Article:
The website of the increasingly popular Atrium Cinemas, Karachi’s first 3D entertainment centre, was hacked on Thursday for the second time in eight days by what appear to be Indian internet geeks, officials confirmed.
‘Vande mataram’ blares as soon as you open the page and visitors are greeted by an Indian flag that obscures the main webpage. “Jai Hind (Hail India),” screams the message left by the hacker, code-named ‘Ashell’.
The hacker even left a poetic verse ostensibly to infuriate his Pakistani counterparts. At the bottom of the page he says, “Admin Hope You Enjoyed The Music Now Close It”.
Nadeem Mandviwala, owner of Atrium Cinemas, told The Express Tribune that the website was an obvious choice because of the gradual increase in traffic to it as Karachi’s first three-dimensional cinema gained popularity. The website receives 50,000 hits a day and is updated meticulously with staff changing the timings almost every day.
This is by no means an isolated event, however, as hackers from across the border appear to attack popular websites all the time. This case appears to be a reaction to Pakistanis hacking Indian websites, said Mandviwala. The owner hoped that the website would be up and running by Thursday night. “We have diverted people to our facebook page,” he said. “The schedule of daily shows can be seen there.”
No Pakistan Telecommunication Authority (PTA) official was immediately available for comment. Internet experts, however, say that the PTA cannot do much to stop such attacks on Pakistani websites that are hosted by international servers. “In most cases, this happens when a website has loopholes that allow hackers to mess up the page,” said an IT expert with the Express group.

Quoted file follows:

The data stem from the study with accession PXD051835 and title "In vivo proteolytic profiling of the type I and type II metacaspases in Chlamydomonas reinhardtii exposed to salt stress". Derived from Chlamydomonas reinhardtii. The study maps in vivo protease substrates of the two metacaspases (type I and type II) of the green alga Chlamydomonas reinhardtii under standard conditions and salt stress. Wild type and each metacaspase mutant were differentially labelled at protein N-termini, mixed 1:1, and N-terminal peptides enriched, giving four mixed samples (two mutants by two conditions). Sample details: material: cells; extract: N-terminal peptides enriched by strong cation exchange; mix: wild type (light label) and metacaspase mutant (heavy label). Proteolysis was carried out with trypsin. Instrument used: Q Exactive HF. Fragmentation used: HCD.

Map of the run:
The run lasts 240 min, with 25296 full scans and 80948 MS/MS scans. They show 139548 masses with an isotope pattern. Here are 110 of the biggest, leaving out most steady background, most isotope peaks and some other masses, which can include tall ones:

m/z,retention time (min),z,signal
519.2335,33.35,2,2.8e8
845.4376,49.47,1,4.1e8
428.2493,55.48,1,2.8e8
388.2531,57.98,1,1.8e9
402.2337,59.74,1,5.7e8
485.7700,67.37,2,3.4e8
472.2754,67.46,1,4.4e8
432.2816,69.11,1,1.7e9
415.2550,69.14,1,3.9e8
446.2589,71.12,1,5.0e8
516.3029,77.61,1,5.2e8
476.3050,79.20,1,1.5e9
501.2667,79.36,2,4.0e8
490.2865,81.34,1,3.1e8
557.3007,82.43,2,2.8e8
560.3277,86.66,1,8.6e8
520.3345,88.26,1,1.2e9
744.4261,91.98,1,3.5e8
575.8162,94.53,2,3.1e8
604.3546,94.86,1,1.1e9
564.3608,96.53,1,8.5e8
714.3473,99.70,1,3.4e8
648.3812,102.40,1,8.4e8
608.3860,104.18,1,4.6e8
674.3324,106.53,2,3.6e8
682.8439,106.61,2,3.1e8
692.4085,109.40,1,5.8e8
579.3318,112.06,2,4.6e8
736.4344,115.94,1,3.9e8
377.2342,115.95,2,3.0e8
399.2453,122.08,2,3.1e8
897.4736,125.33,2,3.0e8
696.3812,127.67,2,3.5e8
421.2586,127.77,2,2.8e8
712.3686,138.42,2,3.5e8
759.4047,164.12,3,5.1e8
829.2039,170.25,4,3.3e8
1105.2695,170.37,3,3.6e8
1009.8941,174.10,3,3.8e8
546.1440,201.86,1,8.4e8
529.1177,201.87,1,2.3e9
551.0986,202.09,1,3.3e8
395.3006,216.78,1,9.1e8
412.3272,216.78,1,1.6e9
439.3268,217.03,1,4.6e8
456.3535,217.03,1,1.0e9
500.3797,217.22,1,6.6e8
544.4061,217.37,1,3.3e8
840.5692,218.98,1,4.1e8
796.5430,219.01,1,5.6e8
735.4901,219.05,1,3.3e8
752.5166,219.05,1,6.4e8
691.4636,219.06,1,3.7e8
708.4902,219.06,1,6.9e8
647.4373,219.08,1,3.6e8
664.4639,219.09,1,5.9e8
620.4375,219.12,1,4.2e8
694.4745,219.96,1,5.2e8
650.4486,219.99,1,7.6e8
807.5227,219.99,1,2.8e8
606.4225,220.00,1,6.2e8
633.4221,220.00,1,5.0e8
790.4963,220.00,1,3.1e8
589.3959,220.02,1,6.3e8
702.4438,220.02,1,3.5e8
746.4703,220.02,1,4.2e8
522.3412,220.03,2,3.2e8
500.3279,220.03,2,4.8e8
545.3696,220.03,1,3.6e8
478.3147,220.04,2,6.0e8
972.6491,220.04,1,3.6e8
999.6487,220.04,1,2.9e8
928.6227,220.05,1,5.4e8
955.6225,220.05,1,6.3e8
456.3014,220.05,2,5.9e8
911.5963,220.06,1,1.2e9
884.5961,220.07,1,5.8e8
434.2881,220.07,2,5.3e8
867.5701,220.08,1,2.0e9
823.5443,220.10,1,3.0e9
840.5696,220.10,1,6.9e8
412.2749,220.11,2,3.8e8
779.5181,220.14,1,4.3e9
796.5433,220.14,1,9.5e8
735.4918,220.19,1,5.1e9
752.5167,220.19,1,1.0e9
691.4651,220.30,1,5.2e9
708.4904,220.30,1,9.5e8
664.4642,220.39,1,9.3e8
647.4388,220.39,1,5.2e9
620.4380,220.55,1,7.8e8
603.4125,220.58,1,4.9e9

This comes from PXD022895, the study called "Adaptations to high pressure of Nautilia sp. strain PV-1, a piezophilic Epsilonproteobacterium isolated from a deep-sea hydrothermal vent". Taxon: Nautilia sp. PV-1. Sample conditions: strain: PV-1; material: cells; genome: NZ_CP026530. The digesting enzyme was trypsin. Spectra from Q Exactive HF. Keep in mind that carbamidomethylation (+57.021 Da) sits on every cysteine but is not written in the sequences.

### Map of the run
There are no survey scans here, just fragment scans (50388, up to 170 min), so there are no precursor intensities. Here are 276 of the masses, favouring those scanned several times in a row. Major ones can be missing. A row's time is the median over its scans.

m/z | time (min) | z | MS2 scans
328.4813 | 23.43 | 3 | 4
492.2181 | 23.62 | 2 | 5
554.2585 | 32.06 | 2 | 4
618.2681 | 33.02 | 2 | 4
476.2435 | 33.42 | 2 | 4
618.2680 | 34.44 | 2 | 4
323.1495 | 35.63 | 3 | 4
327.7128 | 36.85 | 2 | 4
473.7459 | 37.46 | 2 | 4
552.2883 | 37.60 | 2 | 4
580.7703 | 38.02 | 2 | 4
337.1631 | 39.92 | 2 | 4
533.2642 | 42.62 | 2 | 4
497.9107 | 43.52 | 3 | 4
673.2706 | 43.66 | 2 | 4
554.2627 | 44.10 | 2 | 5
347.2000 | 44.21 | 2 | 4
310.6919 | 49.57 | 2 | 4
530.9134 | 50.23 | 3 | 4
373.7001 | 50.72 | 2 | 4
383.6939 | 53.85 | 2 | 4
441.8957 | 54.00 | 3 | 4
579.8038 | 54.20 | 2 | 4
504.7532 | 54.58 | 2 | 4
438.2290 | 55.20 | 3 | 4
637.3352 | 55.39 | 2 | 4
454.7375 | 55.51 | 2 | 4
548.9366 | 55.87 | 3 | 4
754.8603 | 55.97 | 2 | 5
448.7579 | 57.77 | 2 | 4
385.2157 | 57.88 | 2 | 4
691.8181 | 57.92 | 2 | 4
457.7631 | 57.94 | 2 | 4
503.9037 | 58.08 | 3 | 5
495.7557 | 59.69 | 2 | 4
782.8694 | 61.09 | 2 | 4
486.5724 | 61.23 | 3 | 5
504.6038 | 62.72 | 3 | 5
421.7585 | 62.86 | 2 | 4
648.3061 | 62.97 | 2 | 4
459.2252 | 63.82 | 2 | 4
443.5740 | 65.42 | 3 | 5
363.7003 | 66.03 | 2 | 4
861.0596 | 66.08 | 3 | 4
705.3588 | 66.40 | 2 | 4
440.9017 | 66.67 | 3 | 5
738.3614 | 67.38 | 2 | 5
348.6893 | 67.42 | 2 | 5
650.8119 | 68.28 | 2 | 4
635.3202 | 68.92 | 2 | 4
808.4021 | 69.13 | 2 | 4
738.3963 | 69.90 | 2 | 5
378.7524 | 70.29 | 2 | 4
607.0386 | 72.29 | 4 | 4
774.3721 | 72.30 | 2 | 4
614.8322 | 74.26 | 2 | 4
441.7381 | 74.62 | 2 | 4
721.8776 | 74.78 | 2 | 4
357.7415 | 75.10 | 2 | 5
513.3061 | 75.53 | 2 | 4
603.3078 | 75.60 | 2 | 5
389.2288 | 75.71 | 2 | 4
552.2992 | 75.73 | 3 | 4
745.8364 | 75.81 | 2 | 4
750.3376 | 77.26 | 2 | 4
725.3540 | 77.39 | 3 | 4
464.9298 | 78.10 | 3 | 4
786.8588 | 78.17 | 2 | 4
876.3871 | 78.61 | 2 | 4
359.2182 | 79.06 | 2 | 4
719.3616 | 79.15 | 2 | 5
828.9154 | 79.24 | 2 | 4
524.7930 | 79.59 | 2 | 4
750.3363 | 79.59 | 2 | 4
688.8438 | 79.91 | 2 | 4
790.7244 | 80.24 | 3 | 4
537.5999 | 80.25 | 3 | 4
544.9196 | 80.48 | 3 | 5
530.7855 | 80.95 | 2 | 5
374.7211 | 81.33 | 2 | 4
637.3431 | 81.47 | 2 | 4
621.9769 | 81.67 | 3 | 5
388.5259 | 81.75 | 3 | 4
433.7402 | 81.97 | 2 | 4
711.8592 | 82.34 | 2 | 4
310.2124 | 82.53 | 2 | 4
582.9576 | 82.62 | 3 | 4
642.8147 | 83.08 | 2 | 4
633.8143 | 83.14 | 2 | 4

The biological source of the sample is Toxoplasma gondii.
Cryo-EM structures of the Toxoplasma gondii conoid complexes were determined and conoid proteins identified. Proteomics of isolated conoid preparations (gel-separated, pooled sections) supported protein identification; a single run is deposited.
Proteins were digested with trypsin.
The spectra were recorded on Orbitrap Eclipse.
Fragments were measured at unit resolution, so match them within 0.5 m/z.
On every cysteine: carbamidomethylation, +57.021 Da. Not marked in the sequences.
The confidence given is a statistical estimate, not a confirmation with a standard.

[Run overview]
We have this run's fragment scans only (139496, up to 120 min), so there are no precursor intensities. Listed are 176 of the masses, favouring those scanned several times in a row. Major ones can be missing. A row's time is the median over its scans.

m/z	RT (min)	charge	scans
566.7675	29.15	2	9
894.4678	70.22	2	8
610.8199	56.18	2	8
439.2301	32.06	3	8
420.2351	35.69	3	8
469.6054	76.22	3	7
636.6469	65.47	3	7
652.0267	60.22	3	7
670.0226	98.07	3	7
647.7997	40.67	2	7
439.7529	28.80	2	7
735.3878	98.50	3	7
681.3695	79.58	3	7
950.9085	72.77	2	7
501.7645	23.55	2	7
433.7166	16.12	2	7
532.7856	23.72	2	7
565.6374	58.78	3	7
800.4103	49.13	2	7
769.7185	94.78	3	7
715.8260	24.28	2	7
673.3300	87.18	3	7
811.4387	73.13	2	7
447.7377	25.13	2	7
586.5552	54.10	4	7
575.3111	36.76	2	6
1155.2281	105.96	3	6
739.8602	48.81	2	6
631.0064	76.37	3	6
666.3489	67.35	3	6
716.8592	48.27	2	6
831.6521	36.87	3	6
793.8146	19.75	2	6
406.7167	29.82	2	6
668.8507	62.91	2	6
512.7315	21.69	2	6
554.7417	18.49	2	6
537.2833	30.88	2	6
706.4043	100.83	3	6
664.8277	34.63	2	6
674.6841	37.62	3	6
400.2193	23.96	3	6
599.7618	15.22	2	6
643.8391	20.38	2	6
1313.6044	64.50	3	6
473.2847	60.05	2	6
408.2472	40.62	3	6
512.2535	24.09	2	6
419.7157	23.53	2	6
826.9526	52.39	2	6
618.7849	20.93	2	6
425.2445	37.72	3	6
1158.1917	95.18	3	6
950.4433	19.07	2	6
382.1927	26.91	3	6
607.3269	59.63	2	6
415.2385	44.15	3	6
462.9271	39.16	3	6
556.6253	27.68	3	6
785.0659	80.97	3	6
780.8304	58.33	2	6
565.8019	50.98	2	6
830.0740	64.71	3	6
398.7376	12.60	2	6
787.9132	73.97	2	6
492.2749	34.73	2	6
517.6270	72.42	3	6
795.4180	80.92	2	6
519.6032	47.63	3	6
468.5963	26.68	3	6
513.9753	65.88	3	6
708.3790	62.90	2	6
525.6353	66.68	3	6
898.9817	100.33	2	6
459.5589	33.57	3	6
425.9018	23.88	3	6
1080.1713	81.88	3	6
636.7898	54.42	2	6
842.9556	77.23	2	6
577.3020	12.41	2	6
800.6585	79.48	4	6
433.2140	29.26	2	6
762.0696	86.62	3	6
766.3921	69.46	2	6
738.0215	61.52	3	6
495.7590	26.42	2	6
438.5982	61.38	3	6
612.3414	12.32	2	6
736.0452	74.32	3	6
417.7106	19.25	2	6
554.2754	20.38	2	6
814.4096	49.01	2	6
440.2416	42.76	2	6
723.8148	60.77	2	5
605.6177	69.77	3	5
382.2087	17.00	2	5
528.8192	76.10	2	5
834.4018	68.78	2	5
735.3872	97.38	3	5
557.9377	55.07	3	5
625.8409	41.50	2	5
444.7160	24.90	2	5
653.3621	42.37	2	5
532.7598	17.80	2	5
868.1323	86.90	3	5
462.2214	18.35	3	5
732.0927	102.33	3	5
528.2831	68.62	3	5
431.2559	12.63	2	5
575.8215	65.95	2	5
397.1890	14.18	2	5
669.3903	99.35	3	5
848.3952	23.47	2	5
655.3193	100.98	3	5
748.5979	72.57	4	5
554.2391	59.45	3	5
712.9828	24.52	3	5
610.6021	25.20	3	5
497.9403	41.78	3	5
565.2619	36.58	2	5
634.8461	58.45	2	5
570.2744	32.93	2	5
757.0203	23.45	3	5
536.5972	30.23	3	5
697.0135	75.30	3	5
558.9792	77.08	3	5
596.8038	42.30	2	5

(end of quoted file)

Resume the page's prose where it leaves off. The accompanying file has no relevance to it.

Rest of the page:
The Atrium suffered from an attack called defacement. According to Aleem Bawany, who is the head of Online Strategy & Development at the Express Media Group, most website defacements happen at the hand of so called “script-kiddies” thus labelled because the attack doesn’t require intricate knowledge of systems security and is conducted by teenagers.
“The method for exploitation can vary and the most common remedy is to keep the web server hosting the website up-to-date,” he explained. For example, if it’s a Microsoft Windows machine, the administrator will need to ensure all Microsoft updates have been installed. Most script-kiddies will run a security scan using off the shelf tools.
He added, however, that on the face of it, this case is a harmless attack since websites like those for the Atrium Cinemas don’t hold any business critical data but mostly design templates, show timings etc. “If the vulnerability is not fixed,” Bawany warned, however, “hackers may go silent for a while leading the owners to believe all is resolved, only to exploit the vulnerability months later.”
Pakistan and India have been embroiled in a cyber war since 1998 when the two countries tested their nuclear weapons in a tit-for-tat response. In December last year, a group of Pakistani hackers blocked New Delhi’s Central Bureau of Investigation (CBI) website.
A day later, the Pakistan Oil and Gas Regulatory Authority (Ogra) webpage was blocked. However, hackers have not been able to steal sensitive information from the servers hosting the websites in either of these cases.
Published in The Express Tribune, November 18th, 2011.